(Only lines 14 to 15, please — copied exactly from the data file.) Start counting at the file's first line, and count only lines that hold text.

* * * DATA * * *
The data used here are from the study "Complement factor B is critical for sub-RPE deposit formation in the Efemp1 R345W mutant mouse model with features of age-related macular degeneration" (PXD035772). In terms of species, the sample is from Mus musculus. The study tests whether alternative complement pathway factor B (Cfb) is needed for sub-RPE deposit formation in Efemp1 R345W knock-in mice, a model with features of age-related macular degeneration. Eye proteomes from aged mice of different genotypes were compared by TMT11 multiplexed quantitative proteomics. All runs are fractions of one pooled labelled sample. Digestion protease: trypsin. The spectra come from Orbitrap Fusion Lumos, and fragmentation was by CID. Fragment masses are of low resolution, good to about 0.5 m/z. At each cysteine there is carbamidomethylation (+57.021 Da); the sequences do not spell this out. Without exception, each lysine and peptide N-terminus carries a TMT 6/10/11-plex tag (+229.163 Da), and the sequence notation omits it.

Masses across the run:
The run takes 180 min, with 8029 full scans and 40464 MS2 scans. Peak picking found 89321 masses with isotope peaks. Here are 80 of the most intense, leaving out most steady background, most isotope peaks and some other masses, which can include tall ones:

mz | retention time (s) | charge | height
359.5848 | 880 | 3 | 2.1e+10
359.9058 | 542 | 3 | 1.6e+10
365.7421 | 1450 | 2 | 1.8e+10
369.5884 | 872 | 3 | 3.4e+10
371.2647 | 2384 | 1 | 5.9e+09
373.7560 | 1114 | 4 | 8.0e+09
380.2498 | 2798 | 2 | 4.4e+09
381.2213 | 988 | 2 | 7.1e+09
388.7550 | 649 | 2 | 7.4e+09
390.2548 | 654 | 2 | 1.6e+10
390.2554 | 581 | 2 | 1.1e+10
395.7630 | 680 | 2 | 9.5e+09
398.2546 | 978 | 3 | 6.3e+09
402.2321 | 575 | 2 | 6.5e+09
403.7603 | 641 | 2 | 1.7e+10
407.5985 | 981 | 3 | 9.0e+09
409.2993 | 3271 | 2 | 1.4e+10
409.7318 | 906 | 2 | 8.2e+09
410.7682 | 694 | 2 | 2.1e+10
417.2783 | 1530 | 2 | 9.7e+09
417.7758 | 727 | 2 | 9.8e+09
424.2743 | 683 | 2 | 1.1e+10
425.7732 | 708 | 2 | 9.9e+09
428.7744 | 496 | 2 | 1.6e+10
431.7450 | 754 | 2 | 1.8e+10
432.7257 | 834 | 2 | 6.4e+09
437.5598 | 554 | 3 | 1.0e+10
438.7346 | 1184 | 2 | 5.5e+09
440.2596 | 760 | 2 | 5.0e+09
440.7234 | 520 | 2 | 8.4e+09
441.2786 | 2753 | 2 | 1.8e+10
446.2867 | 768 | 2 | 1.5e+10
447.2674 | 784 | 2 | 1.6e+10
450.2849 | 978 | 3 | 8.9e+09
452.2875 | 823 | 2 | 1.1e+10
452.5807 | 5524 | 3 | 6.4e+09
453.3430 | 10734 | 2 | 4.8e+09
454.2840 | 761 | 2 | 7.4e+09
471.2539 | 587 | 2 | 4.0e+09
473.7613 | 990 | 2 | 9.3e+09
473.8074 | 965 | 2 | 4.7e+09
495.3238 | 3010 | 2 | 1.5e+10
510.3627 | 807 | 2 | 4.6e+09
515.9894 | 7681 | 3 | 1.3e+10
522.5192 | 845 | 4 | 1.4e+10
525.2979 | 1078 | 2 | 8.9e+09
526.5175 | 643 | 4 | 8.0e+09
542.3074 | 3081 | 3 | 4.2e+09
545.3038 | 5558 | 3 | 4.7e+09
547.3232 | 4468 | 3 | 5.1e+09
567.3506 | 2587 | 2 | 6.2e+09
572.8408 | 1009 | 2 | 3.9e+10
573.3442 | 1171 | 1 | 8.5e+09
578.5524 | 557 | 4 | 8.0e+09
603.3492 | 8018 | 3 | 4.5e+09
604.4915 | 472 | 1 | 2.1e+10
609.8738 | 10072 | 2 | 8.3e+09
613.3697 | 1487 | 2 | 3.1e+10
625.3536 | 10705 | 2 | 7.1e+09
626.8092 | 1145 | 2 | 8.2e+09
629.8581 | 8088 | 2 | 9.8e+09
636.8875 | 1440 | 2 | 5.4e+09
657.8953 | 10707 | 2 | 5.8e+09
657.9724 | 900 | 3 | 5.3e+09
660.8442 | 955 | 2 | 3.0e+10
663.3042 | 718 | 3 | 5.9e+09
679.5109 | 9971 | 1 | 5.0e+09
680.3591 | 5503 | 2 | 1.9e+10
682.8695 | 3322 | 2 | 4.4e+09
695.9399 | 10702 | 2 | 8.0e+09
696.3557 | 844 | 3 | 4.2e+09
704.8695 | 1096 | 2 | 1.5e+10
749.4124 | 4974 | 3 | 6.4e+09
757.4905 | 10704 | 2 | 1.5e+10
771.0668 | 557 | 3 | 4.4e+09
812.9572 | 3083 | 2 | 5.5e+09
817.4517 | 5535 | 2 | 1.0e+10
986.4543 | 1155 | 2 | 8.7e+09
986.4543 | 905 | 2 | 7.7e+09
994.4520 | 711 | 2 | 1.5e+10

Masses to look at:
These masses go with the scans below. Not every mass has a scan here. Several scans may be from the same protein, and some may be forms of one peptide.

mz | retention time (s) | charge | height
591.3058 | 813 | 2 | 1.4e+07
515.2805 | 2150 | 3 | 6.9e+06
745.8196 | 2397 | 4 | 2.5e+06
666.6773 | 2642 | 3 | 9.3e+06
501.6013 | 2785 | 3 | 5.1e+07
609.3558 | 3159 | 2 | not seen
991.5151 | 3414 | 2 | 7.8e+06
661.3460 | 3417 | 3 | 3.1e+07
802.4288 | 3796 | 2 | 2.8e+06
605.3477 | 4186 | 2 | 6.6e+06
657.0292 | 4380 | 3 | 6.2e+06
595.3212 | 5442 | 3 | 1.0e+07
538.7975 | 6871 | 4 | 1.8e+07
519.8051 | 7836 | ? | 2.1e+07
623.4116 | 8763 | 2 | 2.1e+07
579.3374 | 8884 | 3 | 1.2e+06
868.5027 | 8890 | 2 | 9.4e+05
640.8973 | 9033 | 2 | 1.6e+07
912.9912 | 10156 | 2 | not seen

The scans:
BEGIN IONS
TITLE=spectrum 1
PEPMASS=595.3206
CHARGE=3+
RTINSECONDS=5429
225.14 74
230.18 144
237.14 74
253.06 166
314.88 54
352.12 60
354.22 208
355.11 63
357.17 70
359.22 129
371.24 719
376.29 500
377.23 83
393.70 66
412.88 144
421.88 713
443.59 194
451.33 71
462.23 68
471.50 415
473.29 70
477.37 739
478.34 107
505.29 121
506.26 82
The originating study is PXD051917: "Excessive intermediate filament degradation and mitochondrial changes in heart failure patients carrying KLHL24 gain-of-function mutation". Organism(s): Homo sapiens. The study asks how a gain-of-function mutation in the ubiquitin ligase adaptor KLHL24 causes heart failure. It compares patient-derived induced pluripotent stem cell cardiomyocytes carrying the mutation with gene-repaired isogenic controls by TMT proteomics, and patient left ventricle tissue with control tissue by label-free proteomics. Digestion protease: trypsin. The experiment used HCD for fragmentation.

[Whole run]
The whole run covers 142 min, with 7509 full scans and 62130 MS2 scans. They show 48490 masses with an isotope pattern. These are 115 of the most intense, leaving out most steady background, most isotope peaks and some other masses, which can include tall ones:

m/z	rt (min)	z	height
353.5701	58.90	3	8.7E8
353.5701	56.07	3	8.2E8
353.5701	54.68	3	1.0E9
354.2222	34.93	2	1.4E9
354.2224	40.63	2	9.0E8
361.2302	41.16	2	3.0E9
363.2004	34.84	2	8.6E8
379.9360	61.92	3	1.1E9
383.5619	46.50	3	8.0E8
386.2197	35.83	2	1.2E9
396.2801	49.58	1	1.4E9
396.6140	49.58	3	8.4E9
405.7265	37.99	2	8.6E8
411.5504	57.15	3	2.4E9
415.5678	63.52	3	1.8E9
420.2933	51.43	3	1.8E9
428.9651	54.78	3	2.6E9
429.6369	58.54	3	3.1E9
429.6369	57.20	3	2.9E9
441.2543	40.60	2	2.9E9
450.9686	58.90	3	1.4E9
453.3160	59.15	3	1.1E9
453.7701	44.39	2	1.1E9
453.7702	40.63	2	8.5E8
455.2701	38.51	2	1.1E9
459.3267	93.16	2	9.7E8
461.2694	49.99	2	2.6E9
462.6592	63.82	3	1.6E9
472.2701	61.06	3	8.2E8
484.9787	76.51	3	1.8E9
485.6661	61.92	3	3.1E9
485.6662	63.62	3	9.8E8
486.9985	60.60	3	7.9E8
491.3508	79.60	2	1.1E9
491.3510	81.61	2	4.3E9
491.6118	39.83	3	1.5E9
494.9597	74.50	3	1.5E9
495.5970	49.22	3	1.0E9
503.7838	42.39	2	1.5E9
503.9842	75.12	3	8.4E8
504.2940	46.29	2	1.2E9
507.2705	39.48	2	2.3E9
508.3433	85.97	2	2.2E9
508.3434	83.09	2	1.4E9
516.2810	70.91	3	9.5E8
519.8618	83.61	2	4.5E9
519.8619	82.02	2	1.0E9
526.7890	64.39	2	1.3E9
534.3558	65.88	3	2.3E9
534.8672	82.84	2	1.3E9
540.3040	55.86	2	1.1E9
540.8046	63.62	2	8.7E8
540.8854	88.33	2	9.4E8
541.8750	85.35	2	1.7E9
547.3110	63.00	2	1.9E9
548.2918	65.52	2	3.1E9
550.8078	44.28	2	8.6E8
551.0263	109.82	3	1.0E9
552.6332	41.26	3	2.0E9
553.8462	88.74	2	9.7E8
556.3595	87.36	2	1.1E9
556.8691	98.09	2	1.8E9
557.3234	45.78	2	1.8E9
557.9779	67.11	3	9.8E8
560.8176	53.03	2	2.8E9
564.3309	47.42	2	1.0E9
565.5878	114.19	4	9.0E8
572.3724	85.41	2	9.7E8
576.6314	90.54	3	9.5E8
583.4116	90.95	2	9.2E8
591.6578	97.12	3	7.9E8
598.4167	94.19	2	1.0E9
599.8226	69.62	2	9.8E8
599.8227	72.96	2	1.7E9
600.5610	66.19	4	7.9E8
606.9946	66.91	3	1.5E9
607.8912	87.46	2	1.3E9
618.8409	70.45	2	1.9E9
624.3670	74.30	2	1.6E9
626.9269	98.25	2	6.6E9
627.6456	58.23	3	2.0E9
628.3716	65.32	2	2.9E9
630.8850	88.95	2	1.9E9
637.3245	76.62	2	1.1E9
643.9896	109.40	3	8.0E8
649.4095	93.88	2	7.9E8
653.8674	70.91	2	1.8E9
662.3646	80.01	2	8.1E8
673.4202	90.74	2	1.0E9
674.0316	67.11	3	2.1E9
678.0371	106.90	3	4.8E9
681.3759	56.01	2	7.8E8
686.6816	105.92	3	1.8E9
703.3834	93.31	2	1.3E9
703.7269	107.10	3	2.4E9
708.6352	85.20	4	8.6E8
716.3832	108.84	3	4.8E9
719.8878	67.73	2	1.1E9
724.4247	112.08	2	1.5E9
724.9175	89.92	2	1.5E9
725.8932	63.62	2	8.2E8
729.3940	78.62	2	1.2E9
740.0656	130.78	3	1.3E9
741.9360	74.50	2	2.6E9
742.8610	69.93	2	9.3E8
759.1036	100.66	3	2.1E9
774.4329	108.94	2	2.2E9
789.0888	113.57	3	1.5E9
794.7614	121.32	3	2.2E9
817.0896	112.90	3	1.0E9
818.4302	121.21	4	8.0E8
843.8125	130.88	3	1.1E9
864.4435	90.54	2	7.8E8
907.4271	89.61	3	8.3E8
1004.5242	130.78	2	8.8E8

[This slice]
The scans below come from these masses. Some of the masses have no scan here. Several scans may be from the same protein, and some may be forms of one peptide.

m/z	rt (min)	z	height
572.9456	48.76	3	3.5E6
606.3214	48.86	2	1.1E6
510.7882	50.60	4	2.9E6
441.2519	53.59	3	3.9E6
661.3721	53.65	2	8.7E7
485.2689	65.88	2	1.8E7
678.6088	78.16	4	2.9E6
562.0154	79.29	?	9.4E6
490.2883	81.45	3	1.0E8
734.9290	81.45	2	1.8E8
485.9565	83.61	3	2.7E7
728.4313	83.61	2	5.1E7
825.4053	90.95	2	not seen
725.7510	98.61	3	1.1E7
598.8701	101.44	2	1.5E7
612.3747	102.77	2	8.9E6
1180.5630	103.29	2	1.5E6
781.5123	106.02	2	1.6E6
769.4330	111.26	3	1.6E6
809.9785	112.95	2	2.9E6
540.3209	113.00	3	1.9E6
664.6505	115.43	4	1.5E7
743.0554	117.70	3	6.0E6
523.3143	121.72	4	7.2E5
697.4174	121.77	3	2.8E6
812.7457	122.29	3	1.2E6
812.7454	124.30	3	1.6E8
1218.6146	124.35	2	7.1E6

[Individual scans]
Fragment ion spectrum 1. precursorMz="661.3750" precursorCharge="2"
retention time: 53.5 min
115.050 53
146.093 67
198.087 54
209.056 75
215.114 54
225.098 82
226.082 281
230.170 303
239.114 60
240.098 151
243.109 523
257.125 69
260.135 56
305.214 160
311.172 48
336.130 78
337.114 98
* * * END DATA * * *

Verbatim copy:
390.2548 | 654 | 2 | 1.6e+10
390.2554 | 581 | 2 | 1.1e+10